Exposing rent payment histories for profit

Rent it Right

By Inman News Feed
Add Comment Add Comment | Comments: 0 | Posted Mar. 17, 2011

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Rent it Right

Janet Portman
Inman News™

Q: I've heard that landlords are starting to report on-time rent payments to credit reporting agencies, who will use this information in their credit reports and FICO scores. Is this true? Is it a good thing for tenants? --Amelia B.

A: You heard right. In June 2010, Experian, one of the big three credit bureaus, announced its purchase of RentBureau, a smaller bureau that concentrates on the multifamily rental industry. RentBureau now has a program that allows participating property management companies to feed rent payment histories directly to the bureau. The information will supposedly make its way to credit reports and FICO scores.

Whether this is a good thing for tenants is debatable, however. The website page for residents states that "In the past, only negative rental payment data such as evictions and collections were reported to consumer reporting agencies." The page goes on to hype the benefits of having one's "on-time rental payments" figure into credit scores, thereby helping tenants "establish or rebuild (their) credit" and "qualify for what (they) deserve."

RentBureau also describes receiving "updated rental payment data" on a daily basis. Readers may conclude that this program is meant to right the wrongs of past practices by transmitting only helpful information.

The refrain on the tenant screener's page, however, carries quite a different tune. RentBureau's pitch is that by accessing the "comprehensive positive and negative" data supplied by property managers, the people who screen applicants will reduce the risk that they will admit tenants who will later skip out, require an eviction, and cause bad debt write-offs.

For the property management companies themselves, the bureau notes the continuing need to "identify risky residents and accept more good residents."

In its zeal to sell this product, RentBureau floats the following non-sequitur: "Allow residents to establish or rebuild credit ... Contribute both positive and negative rental payment data to enable your residents to qualify for other credit products."

How, may I ask, can the contribution of negative rental history help establish or rebuild credit?

RentBureau's network of satisfied customers doesn't stop at property-management companies and applicant screeners. Collection companies, who are urged to contribute their rental collection data to the bureau, will in turn have access to up-to-the-minute data on renters.

When collectors receive "the most up-to-date identification and contact information on (their) accounts," they'll have an easier time dunning those debtors. And RentBureau promises not just contact information, but a real hammer to pay up. A benefit of participating in the program, writes RentBureau, is "Better leverage ... Applicants will be prevented from getting a new lease before satisfying their debt obligations to you." Wow!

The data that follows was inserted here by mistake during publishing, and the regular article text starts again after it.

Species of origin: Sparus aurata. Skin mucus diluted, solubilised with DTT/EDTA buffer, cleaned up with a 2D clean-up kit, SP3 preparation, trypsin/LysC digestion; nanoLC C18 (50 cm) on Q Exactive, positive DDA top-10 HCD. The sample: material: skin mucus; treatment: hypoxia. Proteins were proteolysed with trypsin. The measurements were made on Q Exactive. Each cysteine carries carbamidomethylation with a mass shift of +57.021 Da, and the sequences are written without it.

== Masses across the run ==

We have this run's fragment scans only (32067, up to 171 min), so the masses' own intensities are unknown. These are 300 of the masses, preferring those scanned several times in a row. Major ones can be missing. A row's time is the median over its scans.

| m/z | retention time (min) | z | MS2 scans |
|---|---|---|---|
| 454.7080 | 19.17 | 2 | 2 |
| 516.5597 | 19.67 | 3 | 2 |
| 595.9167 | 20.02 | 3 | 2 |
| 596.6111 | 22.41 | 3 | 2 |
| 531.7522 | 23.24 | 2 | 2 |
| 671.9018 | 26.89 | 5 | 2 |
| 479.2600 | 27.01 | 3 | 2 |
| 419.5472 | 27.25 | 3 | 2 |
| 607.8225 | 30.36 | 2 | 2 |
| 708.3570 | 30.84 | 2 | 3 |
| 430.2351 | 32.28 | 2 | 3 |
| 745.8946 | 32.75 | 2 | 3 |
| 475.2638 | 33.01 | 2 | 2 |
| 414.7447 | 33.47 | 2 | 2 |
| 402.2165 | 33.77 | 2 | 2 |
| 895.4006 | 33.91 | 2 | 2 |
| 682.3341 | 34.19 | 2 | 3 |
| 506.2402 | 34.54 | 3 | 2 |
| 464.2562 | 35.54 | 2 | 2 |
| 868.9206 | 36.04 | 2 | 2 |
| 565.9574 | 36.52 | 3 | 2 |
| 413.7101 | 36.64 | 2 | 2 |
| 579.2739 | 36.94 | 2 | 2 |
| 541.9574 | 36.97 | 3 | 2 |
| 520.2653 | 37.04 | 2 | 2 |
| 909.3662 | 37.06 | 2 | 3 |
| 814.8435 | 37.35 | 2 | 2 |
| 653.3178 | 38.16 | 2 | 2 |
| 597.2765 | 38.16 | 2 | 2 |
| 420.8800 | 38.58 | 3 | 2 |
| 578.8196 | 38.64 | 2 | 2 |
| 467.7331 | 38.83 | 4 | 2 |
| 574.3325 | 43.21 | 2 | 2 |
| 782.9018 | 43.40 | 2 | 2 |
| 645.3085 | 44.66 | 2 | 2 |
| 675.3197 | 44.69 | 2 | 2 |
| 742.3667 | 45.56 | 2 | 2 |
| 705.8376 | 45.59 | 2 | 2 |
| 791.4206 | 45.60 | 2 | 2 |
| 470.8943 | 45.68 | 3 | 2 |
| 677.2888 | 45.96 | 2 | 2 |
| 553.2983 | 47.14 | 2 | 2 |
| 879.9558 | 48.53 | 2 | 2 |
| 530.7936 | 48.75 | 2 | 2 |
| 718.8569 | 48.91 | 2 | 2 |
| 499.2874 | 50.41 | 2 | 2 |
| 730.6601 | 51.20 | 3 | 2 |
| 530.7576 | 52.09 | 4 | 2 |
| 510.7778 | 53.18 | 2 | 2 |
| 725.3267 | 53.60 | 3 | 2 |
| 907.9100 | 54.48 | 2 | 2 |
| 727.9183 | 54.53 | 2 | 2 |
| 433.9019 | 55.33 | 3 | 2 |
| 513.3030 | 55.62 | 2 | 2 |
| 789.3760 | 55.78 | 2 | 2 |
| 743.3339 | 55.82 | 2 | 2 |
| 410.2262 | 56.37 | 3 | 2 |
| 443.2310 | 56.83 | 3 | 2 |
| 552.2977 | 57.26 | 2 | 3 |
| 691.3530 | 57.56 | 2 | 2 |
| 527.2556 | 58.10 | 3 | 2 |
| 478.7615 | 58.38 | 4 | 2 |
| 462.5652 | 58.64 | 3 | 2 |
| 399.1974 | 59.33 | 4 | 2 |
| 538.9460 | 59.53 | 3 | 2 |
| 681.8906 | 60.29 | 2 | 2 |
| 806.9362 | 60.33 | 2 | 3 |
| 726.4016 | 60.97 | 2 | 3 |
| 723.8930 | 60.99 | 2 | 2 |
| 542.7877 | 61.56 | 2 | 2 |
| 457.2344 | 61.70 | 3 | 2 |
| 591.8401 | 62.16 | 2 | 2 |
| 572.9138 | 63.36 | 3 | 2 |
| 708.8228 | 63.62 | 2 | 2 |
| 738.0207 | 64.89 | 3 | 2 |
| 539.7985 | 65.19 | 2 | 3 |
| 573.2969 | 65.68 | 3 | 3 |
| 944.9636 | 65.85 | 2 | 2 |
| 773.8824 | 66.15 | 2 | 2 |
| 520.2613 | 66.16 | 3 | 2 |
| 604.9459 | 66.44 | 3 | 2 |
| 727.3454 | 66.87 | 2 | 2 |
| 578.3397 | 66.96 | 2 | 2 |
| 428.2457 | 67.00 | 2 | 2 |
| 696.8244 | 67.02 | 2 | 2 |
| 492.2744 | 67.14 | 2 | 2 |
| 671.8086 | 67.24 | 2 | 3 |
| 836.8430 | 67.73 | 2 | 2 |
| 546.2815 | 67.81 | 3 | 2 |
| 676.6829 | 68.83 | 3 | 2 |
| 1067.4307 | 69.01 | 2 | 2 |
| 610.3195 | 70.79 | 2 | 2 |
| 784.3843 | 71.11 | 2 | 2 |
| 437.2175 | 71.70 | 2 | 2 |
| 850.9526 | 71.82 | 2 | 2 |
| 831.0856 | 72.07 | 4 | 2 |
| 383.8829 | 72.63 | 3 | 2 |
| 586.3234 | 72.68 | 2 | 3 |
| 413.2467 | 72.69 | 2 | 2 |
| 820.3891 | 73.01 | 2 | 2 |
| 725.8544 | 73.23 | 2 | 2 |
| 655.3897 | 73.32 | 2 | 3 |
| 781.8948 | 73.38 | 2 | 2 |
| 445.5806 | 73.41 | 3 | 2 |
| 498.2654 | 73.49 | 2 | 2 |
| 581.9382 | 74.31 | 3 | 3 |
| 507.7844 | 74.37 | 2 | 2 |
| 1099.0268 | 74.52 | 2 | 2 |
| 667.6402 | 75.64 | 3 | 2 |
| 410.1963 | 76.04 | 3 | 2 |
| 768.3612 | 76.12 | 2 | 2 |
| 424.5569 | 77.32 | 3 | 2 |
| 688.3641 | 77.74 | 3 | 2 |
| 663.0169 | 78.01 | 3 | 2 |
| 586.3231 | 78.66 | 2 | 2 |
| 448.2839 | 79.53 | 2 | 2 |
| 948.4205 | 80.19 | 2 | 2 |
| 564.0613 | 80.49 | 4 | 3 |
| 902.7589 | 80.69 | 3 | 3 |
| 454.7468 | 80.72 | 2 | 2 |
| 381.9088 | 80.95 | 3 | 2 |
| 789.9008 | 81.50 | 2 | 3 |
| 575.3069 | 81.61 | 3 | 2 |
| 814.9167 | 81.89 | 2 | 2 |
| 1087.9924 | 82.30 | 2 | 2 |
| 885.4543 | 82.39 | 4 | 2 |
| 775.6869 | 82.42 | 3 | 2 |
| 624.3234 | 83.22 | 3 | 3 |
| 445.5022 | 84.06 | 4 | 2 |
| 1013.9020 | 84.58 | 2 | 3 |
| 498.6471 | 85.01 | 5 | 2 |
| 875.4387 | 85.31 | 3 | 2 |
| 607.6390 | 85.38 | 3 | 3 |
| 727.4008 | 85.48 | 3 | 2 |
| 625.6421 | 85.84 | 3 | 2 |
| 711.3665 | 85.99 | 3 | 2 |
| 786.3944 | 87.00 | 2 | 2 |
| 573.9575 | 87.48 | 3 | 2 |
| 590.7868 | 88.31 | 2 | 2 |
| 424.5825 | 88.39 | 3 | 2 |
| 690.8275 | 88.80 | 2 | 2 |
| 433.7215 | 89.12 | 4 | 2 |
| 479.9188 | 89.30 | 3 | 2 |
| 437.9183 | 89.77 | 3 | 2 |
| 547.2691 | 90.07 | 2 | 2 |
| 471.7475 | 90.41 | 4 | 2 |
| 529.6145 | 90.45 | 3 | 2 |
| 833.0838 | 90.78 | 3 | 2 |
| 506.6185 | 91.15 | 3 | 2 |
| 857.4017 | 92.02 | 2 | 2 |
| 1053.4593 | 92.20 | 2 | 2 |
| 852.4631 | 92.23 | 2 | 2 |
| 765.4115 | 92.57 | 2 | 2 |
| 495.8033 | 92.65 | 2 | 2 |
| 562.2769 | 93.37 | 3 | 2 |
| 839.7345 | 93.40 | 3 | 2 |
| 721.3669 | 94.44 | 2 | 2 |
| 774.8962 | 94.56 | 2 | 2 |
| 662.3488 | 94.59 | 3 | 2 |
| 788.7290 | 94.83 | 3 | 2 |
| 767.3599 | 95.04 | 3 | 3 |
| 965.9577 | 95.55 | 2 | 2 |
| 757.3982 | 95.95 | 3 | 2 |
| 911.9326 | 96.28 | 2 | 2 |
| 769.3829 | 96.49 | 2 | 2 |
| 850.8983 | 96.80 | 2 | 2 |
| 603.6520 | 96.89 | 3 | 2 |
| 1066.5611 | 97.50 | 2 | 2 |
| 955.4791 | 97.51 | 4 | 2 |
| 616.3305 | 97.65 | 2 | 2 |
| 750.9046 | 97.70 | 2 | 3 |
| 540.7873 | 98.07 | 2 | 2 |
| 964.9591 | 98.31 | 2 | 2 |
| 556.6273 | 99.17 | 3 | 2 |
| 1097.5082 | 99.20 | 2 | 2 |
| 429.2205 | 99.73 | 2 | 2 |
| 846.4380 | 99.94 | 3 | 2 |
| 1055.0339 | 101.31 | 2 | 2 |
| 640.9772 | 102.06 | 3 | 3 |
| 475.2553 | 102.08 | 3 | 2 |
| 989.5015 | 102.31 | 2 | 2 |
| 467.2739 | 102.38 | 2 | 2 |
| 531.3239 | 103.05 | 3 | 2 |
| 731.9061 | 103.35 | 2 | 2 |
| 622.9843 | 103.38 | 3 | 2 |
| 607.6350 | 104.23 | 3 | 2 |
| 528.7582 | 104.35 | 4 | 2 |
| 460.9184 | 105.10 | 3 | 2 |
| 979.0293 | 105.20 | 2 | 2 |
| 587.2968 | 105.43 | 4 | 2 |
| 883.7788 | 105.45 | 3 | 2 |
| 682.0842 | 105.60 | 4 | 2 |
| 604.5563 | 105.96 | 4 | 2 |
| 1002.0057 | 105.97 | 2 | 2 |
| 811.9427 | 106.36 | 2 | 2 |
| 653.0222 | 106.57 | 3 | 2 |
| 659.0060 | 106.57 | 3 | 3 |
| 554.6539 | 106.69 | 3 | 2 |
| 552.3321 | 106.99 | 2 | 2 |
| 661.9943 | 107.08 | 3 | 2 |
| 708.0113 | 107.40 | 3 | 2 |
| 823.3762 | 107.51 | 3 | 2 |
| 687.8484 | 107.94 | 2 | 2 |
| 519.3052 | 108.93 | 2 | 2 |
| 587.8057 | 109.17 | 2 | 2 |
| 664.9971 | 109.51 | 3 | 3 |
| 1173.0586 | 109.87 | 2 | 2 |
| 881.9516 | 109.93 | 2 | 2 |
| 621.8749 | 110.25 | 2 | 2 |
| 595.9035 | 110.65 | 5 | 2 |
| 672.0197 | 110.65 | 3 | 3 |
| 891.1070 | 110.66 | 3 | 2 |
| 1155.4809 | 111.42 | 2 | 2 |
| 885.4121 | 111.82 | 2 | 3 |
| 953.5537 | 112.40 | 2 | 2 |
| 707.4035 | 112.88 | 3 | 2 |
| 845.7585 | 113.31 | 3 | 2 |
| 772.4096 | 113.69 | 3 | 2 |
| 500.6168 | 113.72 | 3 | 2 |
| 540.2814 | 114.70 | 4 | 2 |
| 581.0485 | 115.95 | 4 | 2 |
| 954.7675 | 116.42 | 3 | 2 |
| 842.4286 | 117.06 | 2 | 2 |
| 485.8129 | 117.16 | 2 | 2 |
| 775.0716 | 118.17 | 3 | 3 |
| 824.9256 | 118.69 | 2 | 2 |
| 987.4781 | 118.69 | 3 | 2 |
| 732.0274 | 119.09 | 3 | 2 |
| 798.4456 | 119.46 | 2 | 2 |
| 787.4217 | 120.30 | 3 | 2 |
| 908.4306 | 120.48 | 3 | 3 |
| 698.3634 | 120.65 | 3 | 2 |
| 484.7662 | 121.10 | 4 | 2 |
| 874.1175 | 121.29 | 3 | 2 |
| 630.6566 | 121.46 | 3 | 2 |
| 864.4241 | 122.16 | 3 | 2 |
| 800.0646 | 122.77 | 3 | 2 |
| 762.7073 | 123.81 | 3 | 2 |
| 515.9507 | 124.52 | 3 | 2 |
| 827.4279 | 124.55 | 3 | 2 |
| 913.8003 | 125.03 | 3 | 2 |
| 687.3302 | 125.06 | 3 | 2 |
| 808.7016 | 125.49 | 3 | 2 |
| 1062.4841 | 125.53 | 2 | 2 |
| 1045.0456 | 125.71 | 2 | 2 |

Before the appearance of this real-time ability to report on late or missed rent payments, landlords had to assess their applicants' rent-paying histories by talking to prior landlords, looking for eviction lawsuits, and ordering background reports, which sometimes would pick up on bad debt.

Some specialized screening services also purport to gather information on "skips" (those who leave with unpaid rent). And landlords who take their tenants to court over unpaid rent, and obtain a judgment, can and often do report these judgments to credit reporting agencies directly.

So, you might ask, what's the problem with having more granular information available more quickly? First, keep in mind that tenants in practically every state have remedies when their landlords fail to make necessary repairs or to keep premises fit and habitable: They can withhold rent, or repair and deduct the cost from that month's rent.

Each remedy results in less or no rent being paid -- and this appears to be what will be reported, immediately, regardless of the legitimacy (or not) of the tenant's use of the remedy.

If the tenant has improperly used the remedy, the landlord can evict on the basis of nonpayment, and that event will be properly available to future landlords. But if the tenant is in the right, what guarantee is there that the report will be taken off the tenant's record?

RentBureau acknowledges this pressure, noting that reporting real-time late or skipped payments will "Encourage on-time payments ... Report your residents' rental histories to create a meaningful credit incentive for them to pay on-time." Could this make tenants think twice about exercising their rights, even when the law is on their side?

A second issue with this system is that it will not reach the many tenants who do not rent from large landlords or owners using property management companies. Small landlords who run their own shops are not likely to have the sophisticated computer systems that are needed to "push" the data directly to the bureau.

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